What is Allodynia?
Allodynia refers to a disease of nerves in which there is increased response of sensory nerve fibers to a normally non-painful stimulus. Allodynia is a condition in which something such as shaving or brushing the hair that does not ordinarily cause pain actually does cause pain. The word “allodynia” was coined by Professor Paul Potter of the Department of the History of Medicine and Science at The University of Western Ontario. Allodynia comes from the Greek word "allos" meaning "other," and the Greek word "odyne" meaning "pain."
Allodynia is a prominent symptom in patients with peripheral neuropathies and central pain disorders and affects 15-50 percent of patients. Allodynia can be a symptom of several different nerve conditions or it can occur on its own.
- Thermal allodynia: This type occurs in response to mildly hot or cold temperature sensations.
- Mechanical allodynia: Movement across the skin such as brushing the hair or wearing clothes may be painful.
- Tactile allodynia: This type is also called static allodynia and occurs due to light touch or pressure on the skin such as a tap on the shoulder.
The exact cause of allodynia is not known. Abnormal functioning of pain receptors (known as nociceptors) or repeated stimulation of nerve endings cause the nerve endings to increase their responsiveness and are possible causative factors.
- According to the American Migraine Foundation, up to eighty percent of people experience symptoms of allodynia during a migraine. As a result you may suffer from nausea, increased sensitivity to sound and light along with a severe headache.
- If you are suffering from Complex Regional Pain Syndrome (chronic pain in the arm or leg which occurs after injury, surgery, stroke or heart attack) the chances of developing allodynia are increased.
- Sometimes shingles can cause damage to the nerve fibers resulting in post-herpetic neuralgia which is associated with allodynia.
- There also seems to be a genetic link between allodynia and fibromyalgia, a condition which causes widespread pain in the body.
- Chronic diabetes patients can suffer from nerve damage due to lower levels of Nerve growth factor (NGF), thus increasing the likelihood that a person will develop allodynia.
- Pain from ordinarily non-painful stimuli. Various painful sensations such as a burning sensation, an ache or squeezing type of pain.
- Decrease in quality of life, as allodynia can limit the activities a person is able to perform.
- Sleep disturbances
Firstly, a doctor will take a detailed medical history, and review your symptoms followed by a thorough physical examination. Since many conditions can cause chronic pain, doctors need to rule out certain medical conditions before they can make a diagnosis of allodynia. There is no specific medical test to diagnose allodynia.
- Blood tests: to measure the level of glucose, thyroid function or look for evidence of infection.
- Nerve conduction studies.
- Standardized Evaluation of Pain (StEP) - It combines six interview questions and ten physical tests to differentiate allodynia from other types of pain.
- Medications - Pregabalin is a medication used to treat nerve pain associated with conditions such as spinal cord injuries, diabetes, fibromyalgia and shingles. Topical pain medications or non-steroidal medicines may also be effective.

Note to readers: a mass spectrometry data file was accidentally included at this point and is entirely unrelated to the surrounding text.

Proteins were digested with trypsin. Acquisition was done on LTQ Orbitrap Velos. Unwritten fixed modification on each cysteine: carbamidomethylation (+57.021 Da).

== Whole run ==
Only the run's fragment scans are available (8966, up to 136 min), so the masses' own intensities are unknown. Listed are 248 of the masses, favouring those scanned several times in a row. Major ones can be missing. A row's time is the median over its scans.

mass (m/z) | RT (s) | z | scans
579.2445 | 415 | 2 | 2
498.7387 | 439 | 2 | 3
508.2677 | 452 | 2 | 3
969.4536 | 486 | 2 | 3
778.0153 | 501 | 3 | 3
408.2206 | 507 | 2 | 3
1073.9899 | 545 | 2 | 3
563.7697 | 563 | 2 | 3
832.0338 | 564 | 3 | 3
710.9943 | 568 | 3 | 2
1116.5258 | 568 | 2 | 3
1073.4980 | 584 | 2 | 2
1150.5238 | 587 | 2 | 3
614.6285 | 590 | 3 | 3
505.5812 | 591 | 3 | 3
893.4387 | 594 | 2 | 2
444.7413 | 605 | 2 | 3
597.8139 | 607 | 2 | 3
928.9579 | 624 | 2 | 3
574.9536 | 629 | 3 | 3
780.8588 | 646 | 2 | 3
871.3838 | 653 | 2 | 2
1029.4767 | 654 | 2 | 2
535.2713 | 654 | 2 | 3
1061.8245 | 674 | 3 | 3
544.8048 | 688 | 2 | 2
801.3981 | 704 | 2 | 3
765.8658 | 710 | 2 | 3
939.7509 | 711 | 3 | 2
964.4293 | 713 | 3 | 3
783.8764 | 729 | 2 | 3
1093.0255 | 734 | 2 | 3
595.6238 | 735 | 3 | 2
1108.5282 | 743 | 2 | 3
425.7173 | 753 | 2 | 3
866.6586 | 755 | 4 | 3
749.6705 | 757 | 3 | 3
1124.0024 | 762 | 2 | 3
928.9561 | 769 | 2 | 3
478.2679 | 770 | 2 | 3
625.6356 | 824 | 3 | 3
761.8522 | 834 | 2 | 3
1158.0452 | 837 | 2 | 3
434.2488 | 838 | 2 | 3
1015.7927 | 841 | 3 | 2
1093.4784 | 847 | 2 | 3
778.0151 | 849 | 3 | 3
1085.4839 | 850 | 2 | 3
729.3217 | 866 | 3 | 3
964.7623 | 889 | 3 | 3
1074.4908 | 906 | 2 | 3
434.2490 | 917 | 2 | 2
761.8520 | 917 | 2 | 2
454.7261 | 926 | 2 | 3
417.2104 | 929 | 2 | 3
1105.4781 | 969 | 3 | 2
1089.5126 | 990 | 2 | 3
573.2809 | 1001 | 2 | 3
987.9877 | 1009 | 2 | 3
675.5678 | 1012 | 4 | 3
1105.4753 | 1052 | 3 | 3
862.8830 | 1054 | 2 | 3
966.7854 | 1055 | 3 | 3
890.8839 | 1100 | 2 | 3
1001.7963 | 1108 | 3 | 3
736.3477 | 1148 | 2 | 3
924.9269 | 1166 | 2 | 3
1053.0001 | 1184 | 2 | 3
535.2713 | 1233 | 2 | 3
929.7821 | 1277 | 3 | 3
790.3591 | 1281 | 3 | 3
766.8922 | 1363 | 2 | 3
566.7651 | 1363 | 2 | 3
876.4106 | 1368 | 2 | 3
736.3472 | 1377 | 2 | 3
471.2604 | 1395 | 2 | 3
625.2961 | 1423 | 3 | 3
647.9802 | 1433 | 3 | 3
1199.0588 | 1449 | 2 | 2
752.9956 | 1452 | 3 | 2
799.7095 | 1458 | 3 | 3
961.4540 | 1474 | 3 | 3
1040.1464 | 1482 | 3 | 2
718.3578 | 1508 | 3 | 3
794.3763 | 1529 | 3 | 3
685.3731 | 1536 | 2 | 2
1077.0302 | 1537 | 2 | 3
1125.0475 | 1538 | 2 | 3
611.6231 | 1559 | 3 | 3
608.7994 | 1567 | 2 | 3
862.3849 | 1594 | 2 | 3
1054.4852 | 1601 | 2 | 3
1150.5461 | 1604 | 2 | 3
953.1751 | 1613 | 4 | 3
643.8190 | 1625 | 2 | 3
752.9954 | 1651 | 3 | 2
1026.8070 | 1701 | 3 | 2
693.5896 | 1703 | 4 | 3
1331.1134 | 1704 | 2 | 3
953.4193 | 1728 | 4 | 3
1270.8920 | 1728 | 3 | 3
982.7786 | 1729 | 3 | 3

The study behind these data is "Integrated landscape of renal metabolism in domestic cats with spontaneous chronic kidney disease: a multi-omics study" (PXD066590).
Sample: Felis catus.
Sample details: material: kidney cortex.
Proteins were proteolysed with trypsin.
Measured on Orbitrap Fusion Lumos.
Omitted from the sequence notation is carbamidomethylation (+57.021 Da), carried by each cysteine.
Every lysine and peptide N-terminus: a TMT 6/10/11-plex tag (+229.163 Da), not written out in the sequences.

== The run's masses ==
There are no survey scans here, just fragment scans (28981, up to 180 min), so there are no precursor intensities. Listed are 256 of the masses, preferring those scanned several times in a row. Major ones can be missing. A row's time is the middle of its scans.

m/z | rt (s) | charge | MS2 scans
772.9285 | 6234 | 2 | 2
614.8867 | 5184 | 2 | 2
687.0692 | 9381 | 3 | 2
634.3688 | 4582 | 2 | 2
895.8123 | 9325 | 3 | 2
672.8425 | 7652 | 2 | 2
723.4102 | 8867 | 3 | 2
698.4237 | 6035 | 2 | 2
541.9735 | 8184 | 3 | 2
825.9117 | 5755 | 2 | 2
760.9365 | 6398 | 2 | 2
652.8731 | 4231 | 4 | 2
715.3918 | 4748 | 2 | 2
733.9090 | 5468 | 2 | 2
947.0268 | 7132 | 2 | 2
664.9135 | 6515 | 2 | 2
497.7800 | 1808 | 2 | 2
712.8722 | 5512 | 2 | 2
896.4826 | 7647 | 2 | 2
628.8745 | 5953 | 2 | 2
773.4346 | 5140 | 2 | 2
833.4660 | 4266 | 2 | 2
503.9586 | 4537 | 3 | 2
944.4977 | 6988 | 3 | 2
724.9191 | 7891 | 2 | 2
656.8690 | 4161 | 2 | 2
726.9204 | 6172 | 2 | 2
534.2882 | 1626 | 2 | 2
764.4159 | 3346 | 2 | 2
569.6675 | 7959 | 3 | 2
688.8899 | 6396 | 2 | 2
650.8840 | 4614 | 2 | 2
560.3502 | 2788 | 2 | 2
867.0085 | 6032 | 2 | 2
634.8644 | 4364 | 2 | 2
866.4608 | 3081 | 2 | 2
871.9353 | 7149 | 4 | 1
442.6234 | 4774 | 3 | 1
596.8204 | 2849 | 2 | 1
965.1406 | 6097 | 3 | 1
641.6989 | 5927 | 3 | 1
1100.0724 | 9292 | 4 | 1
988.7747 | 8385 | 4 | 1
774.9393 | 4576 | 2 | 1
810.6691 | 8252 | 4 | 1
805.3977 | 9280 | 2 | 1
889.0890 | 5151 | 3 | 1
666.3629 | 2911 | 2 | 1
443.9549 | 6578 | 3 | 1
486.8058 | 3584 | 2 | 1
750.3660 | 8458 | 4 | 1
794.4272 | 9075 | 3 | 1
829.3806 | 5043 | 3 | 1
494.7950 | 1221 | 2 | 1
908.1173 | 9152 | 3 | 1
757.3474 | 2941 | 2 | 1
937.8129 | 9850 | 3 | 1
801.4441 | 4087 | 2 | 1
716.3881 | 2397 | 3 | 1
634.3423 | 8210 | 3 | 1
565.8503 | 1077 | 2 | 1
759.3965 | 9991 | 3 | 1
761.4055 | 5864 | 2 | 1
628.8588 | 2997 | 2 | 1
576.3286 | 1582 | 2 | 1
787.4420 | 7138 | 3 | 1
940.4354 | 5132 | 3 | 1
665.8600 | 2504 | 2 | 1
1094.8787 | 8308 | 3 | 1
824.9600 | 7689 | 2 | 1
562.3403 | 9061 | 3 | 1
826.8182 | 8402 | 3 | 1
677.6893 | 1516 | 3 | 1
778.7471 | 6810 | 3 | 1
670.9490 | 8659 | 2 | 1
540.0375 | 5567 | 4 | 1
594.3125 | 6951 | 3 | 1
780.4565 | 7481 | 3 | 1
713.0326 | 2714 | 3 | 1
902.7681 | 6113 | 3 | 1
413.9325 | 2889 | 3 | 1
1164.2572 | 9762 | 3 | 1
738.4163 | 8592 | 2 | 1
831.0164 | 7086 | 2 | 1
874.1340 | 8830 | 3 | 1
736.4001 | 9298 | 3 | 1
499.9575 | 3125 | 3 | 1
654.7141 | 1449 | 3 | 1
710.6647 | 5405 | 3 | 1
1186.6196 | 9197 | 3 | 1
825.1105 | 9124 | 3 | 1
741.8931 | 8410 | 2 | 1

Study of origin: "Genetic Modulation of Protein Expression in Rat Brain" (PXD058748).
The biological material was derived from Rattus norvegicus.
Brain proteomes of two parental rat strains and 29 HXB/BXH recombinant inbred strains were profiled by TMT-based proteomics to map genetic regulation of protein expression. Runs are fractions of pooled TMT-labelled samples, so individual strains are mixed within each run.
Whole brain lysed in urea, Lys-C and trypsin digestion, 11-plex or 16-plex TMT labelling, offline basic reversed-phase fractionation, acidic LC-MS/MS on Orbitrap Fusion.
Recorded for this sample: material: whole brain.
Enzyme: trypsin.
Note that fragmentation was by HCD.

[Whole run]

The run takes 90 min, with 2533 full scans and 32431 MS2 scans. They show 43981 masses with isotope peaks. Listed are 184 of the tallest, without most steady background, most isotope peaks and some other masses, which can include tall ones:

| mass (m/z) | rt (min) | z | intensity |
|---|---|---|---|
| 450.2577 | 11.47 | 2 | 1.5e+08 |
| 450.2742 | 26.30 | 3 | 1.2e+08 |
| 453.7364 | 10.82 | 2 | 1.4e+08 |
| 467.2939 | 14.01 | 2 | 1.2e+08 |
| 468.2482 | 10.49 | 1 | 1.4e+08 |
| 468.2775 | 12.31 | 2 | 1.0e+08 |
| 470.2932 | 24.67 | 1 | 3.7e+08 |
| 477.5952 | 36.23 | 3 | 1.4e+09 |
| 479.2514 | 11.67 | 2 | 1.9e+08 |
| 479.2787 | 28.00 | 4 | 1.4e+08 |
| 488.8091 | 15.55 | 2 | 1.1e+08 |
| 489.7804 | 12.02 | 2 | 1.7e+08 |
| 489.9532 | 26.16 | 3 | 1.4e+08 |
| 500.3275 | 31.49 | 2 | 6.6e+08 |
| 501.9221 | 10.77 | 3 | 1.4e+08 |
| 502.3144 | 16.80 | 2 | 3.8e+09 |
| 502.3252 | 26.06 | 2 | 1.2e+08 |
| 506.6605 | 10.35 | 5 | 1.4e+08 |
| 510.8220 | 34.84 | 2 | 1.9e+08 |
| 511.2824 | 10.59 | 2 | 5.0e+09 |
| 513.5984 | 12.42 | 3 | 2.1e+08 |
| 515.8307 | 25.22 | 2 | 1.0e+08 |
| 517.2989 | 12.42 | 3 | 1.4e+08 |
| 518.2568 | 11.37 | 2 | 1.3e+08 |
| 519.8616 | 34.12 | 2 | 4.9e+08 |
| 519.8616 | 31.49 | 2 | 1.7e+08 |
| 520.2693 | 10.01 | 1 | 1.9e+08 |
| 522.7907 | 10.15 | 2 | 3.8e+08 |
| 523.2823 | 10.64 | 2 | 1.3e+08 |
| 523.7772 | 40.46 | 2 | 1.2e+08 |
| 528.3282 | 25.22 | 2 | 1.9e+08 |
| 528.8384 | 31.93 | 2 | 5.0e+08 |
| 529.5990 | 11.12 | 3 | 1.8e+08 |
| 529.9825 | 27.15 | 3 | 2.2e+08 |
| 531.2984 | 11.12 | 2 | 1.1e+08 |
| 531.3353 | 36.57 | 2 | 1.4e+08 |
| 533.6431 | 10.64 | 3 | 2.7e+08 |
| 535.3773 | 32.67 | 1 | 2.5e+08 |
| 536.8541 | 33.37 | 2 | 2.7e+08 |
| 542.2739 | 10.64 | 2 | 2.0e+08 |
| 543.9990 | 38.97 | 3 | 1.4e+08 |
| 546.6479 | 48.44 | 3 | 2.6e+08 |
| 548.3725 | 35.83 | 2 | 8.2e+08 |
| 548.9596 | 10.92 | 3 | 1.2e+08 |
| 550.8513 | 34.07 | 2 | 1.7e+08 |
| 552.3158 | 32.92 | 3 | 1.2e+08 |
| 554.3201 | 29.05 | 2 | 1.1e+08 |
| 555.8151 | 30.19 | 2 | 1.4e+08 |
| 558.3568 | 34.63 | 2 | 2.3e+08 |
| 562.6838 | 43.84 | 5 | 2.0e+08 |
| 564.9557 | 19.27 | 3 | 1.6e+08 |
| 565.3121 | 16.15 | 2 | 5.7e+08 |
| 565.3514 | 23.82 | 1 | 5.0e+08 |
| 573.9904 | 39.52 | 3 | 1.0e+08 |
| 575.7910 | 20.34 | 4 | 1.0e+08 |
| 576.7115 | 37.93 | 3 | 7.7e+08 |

- Identifying and decreasing pain triggers - If your skin is sensitive to a certain fabric you can try clothing made of a different, less irritating material.
- Treat the underlying disease condition such as migraine, diabetes or fibromyalgia.
- Quit smoking - Smokers are known to experience more chronic pain than nonsmokers.
- Making lifestyle changes - This includes light exercise, a healthy diet and getting enough sleep which will enhance overall health.
- Lower stress levels.
- Somatosensory rehabilitation for pain - This is a treatment method developed by Claude Spicher, an occupational therapist in Switzerland. He observed that persons who had neuropathic pain always had an area of numbness. By using comfortable somatosensory stimulation on an area of skin related to the same nerve, but away from the injury, this intense stimulation would over-ride the painful sensations thus reducing the pain.
- Psychological counseling.
- Electrical or magnetic stimulation.
- Natural treatment with herbs such as ginger, cayenne, chamomile, echinacea, ginseng, golden seal, lavender have proved beneficial in reducing the pain of allodynia.
If you are suffering from fibromyalgia, diabetes or migraines you are at higher risk of developing allodynia. If you have suffered from chicken pox or shingles you may develop post herpetic neuralgia which also raises your risk of developing allodynia.
- Cutaneous Allodynia in the Migraine Population -Richard B. Lipton, MD,1,2,3 Marcelo E. Bigal, MD, PhD,1,3,4 Sait Ashina, MD,1 Rami Burstein, PhD,5Stephen Silberstein, MD,6 Michael L. Reed, PhD,7 Daniel Serrano, MA,7 and Walter F. Stewart, PhD8, on behalf of the American Migraine Prevalence Prevention Advisory Group - (https://www.ncbi.nlm.nih.gov/pmc/articles/PMC2729495/)
- Physiologyorg-Journals - (https://www.physiology.org/doi/10.1152/physrev.00025.2008)
- Pain and Allodynia, Itch and Alloknesis: An Alternative Hypothesis-H. 0. Handwerker - (https://www.jpain.org/article/1058-9139(92)90043-C/pdf)
- Using Somatosensory Rehabilitation to Treat Allodynia- By Guest Blogger Tara Packham, Ph.D., OTReg (Ont). Postdoctoral fellow, Michael G. DeGroote Institute for Pain Research and Care.McMaster University, Hamilton, Ontario Canada - (https://rsds.org/somatosensory-rehabilitation-allodynia/)